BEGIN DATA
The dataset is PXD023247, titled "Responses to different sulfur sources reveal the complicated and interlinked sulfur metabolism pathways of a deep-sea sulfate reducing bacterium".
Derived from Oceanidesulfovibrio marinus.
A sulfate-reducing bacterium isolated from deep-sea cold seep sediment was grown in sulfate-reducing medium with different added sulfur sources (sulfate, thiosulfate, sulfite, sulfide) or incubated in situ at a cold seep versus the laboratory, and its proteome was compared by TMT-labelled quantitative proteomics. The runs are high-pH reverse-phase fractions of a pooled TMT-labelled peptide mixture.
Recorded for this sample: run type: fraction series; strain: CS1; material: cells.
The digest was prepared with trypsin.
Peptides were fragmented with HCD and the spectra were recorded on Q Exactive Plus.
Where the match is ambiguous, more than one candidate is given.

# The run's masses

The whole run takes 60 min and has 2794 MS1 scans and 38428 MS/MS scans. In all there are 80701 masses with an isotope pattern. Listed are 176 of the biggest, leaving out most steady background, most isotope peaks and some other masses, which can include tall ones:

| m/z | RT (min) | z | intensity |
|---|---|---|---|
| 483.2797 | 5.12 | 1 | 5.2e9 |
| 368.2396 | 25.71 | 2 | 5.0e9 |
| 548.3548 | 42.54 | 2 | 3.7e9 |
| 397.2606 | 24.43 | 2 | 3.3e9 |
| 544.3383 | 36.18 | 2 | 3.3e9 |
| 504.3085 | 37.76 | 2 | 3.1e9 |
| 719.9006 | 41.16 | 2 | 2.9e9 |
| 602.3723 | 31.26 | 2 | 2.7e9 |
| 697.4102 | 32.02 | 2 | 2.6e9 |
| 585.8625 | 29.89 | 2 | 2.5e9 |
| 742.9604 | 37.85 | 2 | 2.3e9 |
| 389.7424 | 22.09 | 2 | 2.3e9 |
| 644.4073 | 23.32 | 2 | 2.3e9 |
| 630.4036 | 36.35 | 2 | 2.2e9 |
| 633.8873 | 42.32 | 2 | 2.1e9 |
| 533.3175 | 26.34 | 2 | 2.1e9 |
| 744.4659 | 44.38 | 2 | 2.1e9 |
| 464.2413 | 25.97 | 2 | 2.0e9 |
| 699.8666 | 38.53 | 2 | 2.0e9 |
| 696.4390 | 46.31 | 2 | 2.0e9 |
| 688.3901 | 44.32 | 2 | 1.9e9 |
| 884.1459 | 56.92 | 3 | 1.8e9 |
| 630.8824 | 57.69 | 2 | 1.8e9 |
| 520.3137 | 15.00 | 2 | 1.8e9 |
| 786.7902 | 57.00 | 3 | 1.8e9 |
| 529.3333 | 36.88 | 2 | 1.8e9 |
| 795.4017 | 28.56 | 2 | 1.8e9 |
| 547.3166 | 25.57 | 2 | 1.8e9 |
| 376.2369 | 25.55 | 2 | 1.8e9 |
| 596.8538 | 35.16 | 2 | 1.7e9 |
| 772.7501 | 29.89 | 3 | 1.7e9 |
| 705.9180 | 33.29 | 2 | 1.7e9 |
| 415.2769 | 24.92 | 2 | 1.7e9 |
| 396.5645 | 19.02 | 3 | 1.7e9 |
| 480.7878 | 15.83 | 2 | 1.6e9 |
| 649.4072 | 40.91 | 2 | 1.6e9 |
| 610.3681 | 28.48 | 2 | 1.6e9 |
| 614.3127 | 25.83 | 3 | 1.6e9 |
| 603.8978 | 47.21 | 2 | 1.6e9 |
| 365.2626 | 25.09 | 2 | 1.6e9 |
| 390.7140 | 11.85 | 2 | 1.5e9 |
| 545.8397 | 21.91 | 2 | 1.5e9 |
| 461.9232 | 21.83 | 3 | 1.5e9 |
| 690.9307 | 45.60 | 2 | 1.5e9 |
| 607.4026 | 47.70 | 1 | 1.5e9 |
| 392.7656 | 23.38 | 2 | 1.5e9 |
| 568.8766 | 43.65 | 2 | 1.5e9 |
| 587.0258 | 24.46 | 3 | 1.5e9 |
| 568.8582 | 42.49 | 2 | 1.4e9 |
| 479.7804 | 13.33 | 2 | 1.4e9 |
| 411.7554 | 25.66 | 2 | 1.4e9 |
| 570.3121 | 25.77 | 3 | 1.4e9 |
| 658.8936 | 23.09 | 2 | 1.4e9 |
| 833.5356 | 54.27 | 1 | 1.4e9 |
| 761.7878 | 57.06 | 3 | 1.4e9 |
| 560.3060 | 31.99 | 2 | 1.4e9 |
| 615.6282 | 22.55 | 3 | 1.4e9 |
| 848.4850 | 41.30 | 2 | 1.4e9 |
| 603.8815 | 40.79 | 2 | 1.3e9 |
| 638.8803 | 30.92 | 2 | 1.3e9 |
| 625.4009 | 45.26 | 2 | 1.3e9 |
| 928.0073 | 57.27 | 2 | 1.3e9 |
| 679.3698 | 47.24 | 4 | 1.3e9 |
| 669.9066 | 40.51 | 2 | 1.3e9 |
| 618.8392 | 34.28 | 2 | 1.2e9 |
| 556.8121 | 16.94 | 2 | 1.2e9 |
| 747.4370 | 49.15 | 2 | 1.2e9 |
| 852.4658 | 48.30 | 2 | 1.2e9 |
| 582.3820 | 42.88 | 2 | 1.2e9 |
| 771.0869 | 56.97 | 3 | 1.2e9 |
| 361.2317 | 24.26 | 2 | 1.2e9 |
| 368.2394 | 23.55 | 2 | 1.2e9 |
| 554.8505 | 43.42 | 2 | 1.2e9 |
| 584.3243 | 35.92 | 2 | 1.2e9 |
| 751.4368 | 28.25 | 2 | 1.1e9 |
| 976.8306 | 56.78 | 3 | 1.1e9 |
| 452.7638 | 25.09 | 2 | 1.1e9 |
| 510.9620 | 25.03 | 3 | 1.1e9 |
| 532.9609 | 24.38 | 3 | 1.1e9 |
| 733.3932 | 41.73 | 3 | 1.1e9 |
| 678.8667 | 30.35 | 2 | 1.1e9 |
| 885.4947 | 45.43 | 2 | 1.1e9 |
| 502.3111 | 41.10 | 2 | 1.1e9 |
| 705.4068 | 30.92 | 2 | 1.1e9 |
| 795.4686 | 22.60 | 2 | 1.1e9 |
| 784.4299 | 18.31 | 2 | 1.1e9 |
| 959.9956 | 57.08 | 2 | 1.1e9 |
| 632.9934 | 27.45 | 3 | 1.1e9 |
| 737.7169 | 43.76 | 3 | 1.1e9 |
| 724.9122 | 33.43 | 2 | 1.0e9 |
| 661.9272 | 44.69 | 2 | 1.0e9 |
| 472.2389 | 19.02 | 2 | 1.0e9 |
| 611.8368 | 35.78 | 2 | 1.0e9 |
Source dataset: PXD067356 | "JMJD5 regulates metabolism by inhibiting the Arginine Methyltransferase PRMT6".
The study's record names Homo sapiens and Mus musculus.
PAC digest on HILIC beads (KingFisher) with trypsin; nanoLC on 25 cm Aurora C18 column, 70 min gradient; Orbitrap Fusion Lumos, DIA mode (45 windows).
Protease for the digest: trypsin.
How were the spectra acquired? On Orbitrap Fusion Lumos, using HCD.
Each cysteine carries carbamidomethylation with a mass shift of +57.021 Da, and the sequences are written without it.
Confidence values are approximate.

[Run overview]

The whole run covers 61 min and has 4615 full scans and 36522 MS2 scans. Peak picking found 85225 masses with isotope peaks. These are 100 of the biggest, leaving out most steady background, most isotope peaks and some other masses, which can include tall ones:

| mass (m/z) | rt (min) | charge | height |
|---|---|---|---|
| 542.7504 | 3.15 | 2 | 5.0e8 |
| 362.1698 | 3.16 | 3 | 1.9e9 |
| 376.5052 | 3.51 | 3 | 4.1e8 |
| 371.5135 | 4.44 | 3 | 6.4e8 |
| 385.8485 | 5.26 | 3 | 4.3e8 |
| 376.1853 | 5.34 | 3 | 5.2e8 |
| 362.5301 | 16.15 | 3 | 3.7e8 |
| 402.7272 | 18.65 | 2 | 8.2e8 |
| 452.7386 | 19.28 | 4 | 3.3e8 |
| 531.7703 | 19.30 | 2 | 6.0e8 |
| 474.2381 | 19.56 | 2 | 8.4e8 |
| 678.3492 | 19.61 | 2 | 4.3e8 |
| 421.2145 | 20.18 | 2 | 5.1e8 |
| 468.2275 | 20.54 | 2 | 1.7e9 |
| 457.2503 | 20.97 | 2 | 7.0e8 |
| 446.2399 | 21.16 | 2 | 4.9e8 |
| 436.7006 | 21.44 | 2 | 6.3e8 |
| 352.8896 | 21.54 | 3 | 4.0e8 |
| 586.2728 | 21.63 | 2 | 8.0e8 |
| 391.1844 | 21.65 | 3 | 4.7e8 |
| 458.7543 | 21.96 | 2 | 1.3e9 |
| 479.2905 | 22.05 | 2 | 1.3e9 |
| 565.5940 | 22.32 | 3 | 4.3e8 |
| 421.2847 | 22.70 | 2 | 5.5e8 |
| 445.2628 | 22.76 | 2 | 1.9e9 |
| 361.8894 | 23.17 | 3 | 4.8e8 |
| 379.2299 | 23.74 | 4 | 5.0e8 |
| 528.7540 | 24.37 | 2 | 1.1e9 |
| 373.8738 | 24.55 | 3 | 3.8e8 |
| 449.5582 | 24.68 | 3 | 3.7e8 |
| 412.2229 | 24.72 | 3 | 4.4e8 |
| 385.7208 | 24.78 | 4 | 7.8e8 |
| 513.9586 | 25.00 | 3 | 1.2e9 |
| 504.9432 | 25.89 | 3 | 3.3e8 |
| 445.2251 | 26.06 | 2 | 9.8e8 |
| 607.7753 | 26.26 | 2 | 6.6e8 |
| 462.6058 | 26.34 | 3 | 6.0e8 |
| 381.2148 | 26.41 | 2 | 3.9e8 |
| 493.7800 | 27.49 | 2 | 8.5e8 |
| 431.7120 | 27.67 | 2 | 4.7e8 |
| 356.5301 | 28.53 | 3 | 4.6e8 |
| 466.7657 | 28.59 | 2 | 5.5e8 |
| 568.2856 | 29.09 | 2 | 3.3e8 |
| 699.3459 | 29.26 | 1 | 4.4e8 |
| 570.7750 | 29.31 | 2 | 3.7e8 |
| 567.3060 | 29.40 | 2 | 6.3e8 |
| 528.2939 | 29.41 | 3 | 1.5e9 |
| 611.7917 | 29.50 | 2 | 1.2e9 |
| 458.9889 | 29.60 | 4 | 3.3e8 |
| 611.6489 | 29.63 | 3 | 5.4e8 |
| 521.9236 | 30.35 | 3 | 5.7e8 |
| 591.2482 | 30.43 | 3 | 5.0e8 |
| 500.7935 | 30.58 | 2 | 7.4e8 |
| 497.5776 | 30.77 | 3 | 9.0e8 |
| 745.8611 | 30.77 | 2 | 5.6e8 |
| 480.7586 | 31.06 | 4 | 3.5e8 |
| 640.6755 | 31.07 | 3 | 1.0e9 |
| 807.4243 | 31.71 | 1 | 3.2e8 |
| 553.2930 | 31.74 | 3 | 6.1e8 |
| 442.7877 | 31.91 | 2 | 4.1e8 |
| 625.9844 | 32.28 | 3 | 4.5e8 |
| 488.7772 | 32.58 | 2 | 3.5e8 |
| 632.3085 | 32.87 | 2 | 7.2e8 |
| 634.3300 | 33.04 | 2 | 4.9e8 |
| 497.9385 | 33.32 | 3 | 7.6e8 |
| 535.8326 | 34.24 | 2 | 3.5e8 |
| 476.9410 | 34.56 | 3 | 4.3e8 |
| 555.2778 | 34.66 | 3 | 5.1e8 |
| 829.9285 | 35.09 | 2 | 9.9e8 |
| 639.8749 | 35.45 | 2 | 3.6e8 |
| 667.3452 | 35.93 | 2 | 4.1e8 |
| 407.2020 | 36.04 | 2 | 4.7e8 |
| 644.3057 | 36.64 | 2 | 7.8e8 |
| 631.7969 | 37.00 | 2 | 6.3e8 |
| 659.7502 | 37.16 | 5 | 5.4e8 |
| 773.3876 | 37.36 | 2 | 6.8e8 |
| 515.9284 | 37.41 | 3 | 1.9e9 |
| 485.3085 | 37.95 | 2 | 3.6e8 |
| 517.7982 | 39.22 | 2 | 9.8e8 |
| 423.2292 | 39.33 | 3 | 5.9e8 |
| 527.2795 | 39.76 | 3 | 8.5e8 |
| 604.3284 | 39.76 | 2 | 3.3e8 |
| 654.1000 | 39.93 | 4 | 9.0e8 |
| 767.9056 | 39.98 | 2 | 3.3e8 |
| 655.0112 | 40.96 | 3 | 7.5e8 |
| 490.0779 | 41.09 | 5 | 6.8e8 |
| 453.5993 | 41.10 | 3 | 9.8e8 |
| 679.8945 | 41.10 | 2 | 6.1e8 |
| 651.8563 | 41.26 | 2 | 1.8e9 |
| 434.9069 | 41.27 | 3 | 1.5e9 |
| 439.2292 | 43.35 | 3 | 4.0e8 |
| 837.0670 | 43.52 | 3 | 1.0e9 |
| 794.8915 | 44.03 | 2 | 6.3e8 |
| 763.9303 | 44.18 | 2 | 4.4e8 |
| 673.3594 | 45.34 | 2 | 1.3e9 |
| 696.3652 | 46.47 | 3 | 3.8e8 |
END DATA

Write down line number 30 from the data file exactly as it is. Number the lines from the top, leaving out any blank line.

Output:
| 699.8666 | 38.53 | 2 | 2.0e9 |